Wednesday, April 10, 2024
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Latest European Union rules provide no serious reform or increased capacity to meet the actual challenges ahead

It’s Wednesday and we have discussion on a few topics today. The first relates to the new agreement between the between the European Parliament and the European Council that was announced on February 10, 2024, which purports to reform the fiscal rules structure that has crippled the Member States of the EMU since inception. The reality is that the changes are minimal and actually will make matters worse. I keep reading progressives who claim the EU fiscal rules are no longer operative. Well, sorry, they are and the temporary respite during the pandemic is now over and the new agrement makes that very clear. I also express disappointment that high profile progressives continue to misrepresent Modern Monetary Theory (MMT) as they advance their own agenda, which effectively provides support to the sound finance narratives. Then some updated health data which continues to support my perspective on Covid. And then some anti-fascist music. What’s not to like.

Europe walking the plank as usual

I know there are some MMTers out there who think that the fiscal malevolence of the powers to be in the European Union has been effectively muted by the decision during Covid to invoke the emergency rules in the Stability and Growth Pact (SGP) and the Fiscal Compact and suspend the operation of the Excessive Deficit Mechanism.

Such a view was never accurate and I have found it unhelpful.

But the agreement between the European Parliament and the European Council announced on February 10, 2024 in Brussels – Commission welcomes political agreement on a new economic governance framework fit for the future – demonstrates the folly of thinking that the austerity politics and penchant for neoliberal corporatism among the EU elites has gone.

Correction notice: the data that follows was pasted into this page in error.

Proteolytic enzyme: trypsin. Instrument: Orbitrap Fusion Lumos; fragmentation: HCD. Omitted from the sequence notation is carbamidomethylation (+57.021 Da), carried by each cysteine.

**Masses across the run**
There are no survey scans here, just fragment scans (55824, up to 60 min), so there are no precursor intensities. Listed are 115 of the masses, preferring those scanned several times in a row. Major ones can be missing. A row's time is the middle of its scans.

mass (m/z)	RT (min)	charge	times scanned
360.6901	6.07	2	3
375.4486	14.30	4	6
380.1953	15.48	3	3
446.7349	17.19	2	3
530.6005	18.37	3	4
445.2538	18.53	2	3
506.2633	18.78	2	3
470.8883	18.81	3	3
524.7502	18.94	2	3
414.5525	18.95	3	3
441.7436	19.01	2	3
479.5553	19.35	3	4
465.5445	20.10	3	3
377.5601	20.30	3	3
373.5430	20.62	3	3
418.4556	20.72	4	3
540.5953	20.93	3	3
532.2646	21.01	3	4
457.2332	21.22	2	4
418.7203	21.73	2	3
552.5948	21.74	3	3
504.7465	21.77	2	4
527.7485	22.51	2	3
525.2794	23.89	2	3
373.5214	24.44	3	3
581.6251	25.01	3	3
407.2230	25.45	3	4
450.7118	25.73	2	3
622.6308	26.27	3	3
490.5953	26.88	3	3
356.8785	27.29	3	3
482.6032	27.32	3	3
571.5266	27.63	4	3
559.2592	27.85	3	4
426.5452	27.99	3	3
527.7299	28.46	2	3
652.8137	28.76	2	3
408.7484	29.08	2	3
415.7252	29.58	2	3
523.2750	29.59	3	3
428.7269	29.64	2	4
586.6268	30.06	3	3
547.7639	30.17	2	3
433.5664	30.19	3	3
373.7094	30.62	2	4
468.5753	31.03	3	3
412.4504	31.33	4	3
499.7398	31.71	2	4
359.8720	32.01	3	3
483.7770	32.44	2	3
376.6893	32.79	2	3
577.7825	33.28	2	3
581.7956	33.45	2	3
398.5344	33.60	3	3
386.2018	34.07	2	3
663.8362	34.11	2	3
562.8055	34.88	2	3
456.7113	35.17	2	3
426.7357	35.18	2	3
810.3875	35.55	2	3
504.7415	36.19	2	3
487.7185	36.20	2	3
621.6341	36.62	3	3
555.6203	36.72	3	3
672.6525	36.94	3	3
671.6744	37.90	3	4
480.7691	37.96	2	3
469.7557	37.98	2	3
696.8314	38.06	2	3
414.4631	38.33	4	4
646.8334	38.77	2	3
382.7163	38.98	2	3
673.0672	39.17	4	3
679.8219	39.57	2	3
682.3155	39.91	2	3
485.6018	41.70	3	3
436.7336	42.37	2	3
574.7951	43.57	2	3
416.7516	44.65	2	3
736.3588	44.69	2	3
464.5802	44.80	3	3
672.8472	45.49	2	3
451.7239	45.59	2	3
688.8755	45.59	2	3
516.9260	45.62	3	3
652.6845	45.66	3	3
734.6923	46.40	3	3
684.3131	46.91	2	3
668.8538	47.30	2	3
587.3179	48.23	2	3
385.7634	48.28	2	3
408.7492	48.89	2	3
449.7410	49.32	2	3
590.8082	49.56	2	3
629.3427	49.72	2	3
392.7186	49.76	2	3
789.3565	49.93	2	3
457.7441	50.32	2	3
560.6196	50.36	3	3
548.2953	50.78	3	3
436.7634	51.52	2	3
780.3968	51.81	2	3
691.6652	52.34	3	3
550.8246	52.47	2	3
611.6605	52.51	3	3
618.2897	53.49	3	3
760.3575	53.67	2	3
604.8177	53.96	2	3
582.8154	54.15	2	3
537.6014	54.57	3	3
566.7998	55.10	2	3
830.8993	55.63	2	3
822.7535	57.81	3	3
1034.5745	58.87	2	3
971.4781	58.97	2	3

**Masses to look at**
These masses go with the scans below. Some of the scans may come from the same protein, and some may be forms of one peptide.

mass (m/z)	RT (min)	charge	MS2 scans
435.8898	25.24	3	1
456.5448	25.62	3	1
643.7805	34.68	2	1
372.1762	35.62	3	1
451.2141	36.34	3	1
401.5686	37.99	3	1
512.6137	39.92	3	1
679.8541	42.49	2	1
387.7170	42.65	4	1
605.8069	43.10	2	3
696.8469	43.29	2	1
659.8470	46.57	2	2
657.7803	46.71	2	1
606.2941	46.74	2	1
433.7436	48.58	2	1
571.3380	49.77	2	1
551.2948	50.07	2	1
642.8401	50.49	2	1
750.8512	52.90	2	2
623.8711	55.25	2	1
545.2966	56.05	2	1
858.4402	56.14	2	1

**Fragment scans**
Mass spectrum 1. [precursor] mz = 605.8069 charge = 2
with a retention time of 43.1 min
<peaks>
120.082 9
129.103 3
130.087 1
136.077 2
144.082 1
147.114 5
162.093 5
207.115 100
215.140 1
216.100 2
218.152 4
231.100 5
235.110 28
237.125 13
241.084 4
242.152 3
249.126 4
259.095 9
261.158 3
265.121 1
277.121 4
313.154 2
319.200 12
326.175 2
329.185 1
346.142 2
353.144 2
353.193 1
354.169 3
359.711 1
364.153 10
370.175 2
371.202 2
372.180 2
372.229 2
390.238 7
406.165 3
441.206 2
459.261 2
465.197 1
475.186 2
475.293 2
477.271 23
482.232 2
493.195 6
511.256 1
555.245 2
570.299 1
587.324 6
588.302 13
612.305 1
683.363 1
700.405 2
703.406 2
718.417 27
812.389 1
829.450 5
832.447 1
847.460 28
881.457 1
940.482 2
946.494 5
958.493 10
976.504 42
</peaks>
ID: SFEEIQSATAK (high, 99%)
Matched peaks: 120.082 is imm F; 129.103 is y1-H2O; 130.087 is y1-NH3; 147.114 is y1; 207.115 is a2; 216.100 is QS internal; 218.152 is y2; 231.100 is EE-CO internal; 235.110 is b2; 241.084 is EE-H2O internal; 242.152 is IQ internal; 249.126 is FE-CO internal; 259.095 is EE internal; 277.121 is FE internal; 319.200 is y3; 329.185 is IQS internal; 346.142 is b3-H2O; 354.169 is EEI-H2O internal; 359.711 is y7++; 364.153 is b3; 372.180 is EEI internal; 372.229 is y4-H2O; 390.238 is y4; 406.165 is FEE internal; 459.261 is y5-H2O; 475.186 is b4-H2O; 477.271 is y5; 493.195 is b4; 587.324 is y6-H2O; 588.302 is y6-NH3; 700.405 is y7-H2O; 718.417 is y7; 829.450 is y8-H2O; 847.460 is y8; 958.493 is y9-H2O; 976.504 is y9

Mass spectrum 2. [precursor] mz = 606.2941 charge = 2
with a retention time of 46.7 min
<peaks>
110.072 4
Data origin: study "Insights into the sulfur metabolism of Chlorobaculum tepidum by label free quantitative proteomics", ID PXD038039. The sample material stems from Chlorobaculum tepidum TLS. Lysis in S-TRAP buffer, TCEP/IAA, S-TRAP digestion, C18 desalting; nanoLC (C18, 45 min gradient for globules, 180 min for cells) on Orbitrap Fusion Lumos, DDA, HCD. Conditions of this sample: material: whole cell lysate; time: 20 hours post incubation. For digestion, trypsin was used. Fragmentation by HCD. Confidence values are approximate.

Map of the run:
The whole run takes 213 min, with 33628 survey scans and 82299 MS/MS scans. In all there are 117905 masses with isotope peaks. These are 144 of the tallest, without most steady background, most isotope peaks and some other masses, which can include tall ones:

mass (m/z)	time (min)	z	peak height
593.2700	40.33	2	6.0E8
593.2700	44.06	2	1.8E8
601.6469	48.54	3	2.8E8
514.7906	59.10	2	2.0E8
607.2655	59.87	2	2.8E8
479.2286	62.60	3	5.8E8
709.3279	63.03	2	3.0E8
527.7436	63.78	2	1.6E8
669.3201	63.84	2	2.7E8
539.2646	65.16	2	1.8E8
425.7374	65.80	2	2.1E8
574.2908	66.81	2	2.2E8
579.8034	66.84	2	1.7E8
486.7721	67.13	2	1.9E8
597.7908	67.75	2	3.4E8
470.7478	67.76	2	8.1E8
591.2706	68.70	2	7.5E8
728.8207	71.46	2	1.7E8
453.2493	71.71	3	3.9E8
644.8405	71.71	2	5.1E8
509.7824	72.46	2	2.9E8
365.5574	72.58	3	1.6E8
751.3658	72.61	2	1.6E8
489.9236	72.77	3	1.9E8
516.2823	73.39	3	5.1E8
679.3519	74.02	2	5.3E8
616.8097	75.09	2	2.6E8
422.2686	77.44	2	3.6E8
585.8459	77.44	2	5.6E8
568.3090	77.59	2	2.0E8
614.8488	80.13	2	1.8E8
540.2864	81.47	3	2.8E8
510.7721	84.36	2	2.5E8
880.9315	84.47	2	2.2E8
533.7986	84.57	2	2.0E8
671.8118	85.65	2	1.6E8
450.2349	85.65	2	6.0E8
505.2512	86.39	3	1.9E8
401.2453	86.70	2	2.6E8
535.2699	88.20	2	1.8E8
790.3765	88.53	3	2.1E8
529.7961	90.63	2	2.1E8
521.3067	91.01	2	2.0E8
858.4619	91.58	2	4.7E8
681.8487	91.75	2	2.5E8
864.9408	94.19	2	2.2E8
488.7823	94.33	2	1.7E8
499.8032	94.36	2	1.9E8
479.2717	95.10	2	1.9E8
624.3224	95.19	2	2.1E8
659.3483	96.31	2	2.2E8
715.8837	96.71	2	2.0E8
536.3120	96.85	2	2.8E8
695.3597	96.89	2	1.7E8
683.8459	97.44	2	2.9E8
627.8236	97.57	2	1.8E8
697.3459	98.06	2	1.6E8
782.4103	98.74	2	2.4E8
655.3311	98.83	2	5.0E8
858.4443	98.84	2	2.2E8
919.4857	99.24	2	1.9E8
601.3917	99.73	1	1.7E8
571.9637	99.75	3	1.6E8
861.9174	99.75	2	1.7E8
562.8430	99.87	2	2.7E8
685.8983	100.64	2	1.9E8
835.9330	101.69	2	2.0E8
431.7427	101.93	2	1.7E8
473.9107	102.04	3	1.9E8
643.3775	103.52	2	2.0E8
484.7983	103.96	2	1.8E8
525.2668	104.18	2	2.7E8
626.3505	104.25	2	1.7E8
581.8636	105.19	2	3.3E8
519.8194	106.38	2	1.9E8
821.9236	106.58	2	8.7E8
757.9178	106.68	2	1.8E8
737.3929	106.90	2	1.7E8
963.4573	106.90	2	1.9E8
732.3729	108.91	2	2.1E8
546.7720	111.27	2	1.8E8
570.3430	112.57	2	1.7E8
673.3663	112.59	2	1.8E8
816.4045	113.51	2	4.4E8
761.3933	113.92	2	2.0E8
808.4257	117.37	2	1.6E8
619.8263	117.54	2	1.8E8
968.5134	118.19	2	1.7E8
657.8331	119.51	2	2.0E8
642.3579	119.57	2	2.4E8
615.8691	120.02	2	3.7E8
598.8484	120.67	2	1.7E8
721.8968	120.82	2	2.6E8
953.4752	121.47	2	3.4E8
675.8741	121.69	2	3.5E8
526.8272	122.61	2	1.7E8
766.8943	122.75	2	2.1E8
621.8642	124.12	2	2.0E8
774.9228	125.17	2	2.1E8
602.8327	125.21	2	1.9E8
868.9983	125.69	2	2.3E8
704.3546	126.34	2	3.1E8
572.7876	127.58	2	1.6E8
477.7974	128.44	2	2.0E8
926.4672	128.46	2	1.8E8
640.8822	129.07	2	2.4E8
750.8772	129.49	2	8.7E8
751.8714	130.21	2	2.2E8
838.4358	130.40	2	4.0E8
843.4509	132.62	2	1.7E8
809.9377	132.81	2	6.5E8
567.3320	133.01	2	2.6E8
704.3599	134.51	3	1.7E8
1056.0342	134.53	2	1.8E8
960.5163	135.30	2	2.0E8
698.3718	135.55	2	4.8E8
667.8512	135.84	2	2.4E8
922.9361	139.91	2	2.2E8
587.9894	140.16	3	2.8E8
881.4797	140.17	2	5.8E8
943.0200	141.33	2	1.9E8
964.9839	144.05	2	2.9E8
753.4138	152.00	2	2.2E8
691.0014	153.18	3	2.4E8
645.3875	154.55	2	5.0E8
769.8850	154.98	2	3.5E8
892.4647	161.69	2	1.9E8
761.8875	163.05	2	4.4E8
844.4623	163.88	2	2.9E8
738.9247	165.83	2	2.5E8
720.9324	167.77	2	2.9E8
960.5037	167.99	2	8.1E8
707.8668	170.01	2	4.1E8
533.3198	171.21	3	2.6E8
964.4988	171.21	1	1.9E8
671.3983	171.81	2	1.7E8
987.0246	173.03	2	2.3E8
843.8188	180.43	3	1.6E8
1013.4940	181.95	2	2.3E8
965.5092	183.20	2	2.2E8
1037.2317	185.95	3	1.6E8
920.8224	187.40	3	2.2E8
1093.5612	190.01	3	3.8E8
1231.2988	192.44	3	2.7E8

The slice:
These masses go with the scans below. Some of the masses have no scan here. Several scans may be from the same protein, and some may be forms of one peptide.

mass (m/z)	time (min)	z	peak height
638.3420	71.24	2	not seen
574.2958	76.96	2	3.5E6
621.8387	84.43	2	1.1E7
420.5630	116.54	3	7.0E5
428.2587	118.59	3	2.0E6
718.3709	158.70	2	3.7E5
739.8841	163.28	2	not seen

The agreement aims to:

… strengthen Member States’ debt sustainability, and promote sustainable and inclusive growth in all Member States through growth-enhancing reforms and priority investments.

How will it do that?

By simplifying the current fiscal rules framework and to create “greater national ownership and better enforcement”.

It requires less government debt to be issued – which means fiscal deficits will have to be cut.

Remember this is largely a system where 20 out of 27 Member States surrendered their own currencies and adopted a foreign currency – the euro.

Other states peg their currencies to the euro and follow the same fiscal rules.

The euro is foreign to the 20 Member States because the individual Member States do not issue the currency they use and that their governments spend.

Such spending must be backed by taxation revenue and deficits have to be funded by recourse to borrowing from private investors, who know full well that such debt carries the risk of default.

Over the course of the last 24 years we have seen regular situations where the bond markets have assessed that that risk is too high and demanded crippling bond yields in return.

And on some occasions, the ECB (the currency issuer) had to intervene and suppress the capacity of the private bond markets in order to push down yields and save the Member State in question from insolvency and exit.

The system also deliberately maintained the bulk of the fiscal responsibility at the national level refusing to create a federal capacity that aligns with the capacity of the federal government in other federations (Canada, Australia etc).

And then it deliberately hamstrung those Member States by the fiscal rules which meant that the individual governments could not reasonably respond to a major crisis to protect their citizens from economic and financial chaos.